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Daily Nuggets: A For Impact Blog

The Ask as a Dialogue, Not Always a Singular Moment


We wrapped up our annual boot camp yesterday afternoon. 40 For Impact Leaders have flown back to different parts of the country – a few cleared customs to other countries. We have a few message points we focus on in day II, one of them being the meaning of dialogue and the importance of dialogue throughout every moment of the sales process.

Dialogue is give and take. It’s asking questions and listening… actually taking the time to process the answer. Sometimes it’s just a lot of listening. It’s engaging the prospect in the presentation… it’s making the presentation about the prospect, not about what you have to say. It’s also about discovery, using questions to learn real information.

This is all in contrast to a monologue or a moment . A monologue is one-sided, not engaging and fails to build on any information from the prospect. By ‘a moment’ I mean asking and then waiting for the answer… stopping at conversation with the prospect’s response.

As a reminder, there are three parts to every visit.

– The Opening
– The Story (at altitude covering your Purpose, Priorities and Plan)
– The Presentation of the Opportunity (the ASK!)

When you present the opportunity the dialogue continues until you meet one of the three conditions:

  1. You have the commitment matching the opportunity presented. (Eg. You asked for $250K for a project and the prospect has committed $250K for that project).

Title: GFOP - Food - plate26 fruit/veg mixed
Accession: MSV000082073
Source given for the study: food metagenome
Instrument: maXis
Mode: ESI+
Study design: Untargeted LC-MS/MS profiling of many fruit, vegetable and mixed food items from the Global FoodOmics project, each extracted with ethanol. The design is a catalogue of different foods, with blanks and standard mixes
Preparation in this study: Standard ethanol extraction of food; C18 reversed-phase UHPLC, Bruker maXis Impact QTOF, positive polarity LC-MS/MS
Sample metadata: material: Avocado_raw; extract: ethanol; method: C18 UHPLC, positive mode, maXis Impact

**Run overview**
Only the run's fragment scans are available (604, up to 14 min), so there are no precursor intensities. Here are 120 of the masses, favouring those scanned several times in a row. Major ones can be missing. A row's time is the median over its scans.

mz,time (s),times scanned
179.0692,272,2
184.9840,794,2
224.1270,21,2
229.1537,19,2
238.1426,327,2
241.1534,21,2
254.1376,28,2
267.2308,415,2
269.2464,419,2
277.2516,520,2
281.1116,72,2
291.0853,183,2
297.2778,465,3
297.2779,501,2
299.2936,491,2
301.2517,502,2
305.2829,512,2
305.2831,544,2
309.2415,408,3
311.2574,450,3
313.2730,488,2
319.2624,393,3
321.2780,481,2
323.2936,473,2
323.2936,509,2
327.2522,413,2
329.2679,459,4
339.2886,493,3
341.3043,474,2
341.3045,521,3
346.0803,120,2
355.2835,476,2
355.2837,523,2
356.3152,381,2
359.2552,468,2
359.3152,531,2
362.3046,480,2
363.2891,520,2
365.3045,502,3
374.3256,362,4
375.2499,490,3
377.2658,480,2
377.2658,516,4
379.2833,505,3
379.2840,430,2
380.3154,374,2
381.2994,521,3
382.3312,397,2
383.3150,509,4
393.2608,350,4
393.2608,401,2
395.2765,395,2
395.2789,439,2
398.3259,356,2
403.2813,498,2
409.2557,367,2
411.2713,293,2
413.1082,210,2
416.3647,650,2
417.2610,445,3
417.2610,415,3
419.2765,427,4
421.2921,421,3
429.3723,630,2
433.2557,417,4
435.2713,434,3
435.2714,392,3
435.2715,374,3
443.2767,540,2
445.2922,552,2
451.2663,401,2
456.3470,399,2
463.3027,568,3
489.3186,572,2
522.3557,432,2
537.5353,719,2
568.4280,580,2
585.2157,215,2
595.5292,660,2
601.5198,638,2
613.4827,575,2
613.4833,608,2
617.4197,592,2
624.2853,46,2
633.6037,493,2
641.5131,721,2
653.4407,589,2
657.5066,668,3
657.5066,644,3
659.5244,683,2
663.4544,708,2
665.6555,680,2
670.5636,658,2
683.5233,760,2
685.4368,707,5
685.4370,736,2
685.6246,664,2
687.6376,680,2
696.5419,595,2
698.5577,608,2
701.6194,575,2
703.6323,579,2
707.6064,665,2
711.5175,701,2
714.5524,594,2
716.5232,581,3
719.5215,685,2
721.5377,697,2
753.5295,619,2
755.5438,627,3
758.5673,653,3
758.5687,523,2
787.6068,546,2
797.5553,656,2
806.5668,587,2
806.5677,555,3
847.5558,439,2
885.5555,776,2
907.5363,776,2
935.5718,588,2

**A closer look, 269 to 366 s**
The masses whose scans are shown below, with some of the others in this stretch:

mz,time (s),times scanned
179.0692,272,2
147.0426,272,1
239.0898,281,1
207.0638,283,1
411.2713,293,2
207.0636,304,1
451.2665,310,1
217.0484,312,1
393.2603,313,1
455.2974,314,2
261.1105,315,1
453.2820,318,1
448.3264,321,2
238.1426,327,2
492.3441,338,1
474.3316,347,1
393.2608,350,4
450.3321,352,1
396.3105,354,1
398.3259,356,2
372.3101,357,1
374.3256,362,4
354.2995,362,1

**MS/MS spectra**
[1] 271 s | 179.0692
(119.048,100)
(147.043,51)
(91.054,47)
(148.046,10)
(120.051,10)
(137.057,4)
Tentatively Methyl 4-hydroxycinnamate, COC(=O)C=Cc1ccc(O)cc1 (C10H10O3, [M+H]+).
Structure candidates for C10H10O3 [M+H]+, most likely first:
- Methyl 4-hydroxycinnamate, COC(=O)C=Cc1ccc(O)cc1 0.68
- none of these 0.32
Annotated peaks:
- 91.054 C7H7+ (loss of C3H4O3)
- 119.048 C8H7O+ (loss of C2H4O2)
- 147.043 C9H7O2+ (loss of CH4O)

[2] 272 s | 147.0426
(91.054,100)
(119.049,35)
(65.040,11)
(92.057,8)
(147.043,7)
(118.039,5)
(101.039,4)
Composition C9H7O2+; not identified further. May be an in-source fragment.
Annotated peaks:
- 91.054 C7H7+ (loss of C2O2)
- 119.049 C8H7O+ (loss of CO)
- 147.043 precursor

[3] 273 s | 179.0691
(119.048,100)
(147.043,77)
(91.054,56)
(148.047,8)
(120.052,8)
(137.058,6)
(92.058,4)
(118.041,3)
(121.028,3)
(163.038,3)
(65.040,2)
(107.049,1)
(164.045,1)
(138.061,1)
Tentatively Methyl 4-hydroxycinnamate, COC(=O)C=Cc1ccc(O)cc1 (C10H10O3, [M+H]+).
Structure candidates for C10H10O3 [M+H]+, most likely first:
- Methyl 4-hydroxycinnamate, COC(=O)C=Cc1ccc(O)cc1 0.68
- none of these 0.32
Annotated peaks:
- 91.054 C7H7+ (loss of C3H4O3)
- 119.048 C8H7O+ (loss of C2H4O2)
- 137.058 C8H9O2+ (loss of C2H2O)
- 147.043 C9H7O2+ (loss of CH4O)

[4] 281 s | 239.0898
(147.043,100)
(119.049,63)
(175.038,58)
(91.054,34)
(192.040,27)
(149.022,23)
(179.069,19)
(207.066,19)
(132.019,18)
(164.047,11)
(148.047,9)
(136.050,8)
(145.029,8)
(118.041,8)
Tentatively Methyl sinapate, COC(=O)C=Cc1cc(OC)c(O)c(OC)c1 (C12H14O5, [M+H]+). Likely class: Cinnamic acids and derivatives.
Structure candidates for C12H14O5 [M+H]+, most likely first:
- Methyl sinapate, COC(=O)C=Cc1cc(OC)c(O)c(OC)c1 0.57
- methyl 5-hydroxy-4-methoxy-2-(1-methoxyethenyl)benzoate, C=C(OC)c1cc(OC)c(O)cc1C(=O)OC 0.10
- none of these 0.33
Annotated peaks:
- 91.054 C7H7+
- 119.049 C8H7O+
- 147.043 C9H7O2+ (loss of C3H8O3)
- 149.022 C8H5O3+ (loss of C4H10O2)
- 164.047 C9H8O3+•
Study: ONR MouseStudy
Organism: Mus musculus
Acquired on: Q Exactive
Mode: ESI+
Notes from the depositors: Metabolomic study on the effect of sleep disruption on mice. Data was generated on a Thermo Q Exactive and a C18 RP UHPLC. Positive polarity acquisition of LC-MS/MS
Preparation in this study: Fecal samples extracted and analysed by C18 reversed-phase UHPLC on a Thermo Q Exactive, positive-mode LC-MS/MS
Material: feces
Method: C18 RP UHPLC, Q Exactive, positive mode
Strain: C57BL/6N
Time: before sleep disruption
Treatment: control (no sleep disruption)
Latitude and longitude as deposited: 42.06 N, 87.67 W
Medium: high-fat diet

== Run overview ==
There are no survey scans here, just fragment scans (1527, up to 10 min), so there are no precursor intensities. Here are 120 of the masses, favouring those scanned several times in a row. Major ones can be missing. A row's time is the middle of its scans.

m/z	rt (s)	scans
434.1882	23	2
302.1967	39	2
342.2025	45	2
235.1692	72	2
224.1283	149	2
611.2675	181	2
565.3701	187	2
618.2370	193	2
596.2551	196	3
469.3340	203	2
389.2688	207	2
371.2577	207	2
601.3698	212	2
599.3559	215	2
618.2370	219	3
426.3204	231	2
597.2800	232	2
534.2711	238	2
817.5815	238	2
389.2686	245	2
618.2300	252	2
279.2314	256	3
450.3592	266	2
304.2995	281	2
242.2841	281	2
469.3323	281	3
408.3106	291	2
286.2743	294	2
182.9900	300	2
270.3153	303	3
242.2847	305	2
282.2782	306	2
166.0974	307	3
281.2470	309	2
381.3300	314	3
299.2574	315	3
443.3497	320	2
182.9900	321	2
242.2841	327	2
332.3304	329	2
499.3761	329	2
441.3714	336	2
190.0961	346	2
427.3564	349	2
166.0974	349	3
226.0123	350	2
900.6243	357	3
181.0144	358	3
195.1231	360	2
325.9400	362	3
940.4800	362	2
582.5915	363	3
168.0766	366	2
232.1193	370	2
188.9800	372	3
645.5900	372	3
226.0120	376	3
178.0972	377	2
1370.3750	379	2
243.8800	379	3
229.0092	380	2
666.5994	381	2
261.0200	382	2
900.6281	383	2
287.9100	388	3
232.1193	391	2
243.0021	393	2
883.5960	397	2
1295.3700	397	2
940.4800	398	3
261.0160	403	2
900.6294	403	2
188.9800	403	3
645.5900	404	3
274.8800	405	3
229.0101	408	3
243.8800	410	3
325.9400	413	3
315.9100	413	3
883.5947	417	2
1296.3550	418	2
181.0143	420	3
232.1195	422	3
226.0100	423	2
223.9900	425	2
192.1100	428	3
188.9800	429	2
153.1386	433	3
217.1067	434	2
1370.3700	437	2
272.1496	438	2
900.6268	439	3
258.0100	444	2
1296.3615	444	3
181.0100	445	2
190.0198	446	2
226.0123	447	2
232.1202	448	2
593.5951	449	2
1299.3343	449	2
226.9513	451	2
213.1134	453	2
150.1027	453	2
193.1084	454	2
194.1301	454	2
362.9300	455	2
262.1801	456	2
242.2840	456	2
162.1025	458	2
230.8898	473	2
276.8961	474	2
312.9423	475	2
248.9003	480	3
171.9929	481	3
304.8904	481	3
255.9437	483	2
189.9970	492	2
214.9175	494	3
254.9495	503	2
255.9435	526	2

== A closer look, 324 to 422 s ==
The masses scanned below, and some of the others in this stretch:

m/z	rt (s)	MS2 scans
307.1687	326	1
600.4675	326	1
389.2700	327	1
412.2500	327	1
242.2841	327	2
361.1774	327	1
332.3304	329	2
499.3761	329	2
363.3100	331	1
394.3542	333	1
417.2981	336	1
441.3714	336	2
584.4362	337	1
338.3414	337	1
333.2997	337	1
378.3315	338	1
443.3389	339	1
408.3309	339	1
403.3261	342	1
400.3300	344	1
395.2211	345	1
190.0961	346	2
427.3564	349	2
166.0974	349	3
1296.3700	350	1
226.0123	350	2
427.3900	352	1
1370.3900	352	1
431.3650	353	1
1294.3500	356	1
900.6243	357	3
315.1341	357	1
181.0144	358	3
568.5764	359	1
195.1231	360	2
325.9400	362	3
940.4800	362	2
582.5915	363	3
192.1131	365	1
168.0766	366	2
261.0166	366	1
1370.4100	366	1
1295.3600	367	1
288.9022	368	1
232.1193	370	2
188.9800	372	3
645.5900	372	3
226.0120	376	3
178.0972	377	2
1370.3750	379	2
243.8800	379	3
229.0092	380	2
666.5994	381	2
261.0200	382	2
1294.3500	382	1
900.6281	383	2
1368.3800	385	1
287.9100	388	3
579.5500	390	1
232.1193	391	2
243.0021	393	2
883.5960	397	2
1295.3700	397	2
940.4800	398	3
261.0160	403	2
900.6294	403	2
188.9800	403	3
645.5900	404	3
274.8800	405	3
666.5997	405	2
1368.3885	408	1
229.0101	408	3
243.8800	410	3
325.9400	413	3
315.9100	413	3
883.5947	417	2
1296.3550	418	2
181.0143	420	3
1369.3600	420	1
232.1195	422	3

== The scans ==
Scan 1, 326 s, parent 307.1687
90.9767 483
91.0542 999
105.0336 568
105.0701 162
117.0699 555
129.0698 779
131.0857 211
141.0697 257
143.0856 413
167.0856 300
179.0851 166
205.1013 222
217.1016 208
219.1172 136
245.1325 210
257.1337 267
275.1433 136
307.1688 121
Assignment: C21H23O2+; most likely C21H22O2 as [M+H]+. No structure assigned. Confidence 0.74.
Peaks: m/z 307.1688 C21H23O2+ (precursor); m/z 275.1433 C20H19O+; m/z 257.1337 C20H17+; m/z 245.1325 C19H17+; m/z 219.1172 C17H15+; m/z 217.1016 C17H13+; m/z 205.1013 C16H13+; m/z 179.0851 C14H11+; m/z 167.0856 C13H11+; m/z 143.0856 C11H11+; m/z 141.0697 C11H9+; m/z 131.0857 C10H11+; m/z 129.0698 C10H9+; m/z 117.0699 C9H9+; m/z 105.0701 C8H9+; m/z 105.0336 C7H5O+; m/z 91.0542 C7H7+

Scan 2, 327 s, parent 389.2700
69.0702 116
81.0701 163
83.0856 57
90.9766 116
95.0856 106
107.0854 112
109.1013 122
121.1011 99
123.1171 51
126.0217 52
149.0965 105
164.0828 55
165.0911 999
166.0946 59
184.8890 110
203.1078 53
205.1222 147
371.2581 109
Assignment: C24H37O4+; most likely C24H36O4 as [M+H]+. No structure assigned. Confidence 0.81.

2. You have a roadmap for the commitment. (eg. The prospect says, “I’m very interested in helping but have a few more questions first and I would like to make that decision in Q3…” Key idea is that you know what it would take to move toward commitment… you have a roadmap.”)
  3. You receive new and concrete information that adjusts your understanding of the prospect’s capacity or relationship / interest to the organization or project. (Eg. “Nick we can’t make that level commitment.” You continue the dialogue to determine more about capacity and relationship. “We want to help but $20K would be a very large gift for us right now.” You now have new information forming a new rationale – can continue the dialogue to create a wonderful opportunity around a $20K project or $20K/year.)

Apply the conditions above to this scenario. You ask for $100K to underwrite a science program for the 2010-2011 school year. You have a great visit, the prospect says to come back in two weeks for a follow-up and a decision. You have your roadmap (condition 2). You come back and he says, “I can do $10K”.

This is A commitment but it doesn’t satisfy the conditions.

  1. Does not address THE ask. $100K for Science Program. He hasn’t said yes or no.
  2. You don’t have any information about whether or not you can get to $100K. No roadmap.
  3. You don’t know if he’s saying he doesn’t have $100K or if he’s only 1/10th as interested as you thought.

CONTINUE THE DIALOGUE.

“That’s fantastic. When we were last together we discussed the program. Would it be possible to talk about funding the entire program?”

CONTINUE THE DIALOGUE until one of the three conditions is met.

There are countless ways to ask the key is to realize the dialogue is not over. If you get this concept (and you’re already asking) it will triple your results – at least.

For thinking’s sake: Would it be easier to tag on a few more questions to someone that you’ve worked months to see, strategize and ask? Or, would it be easier, to do that entire process ten more times?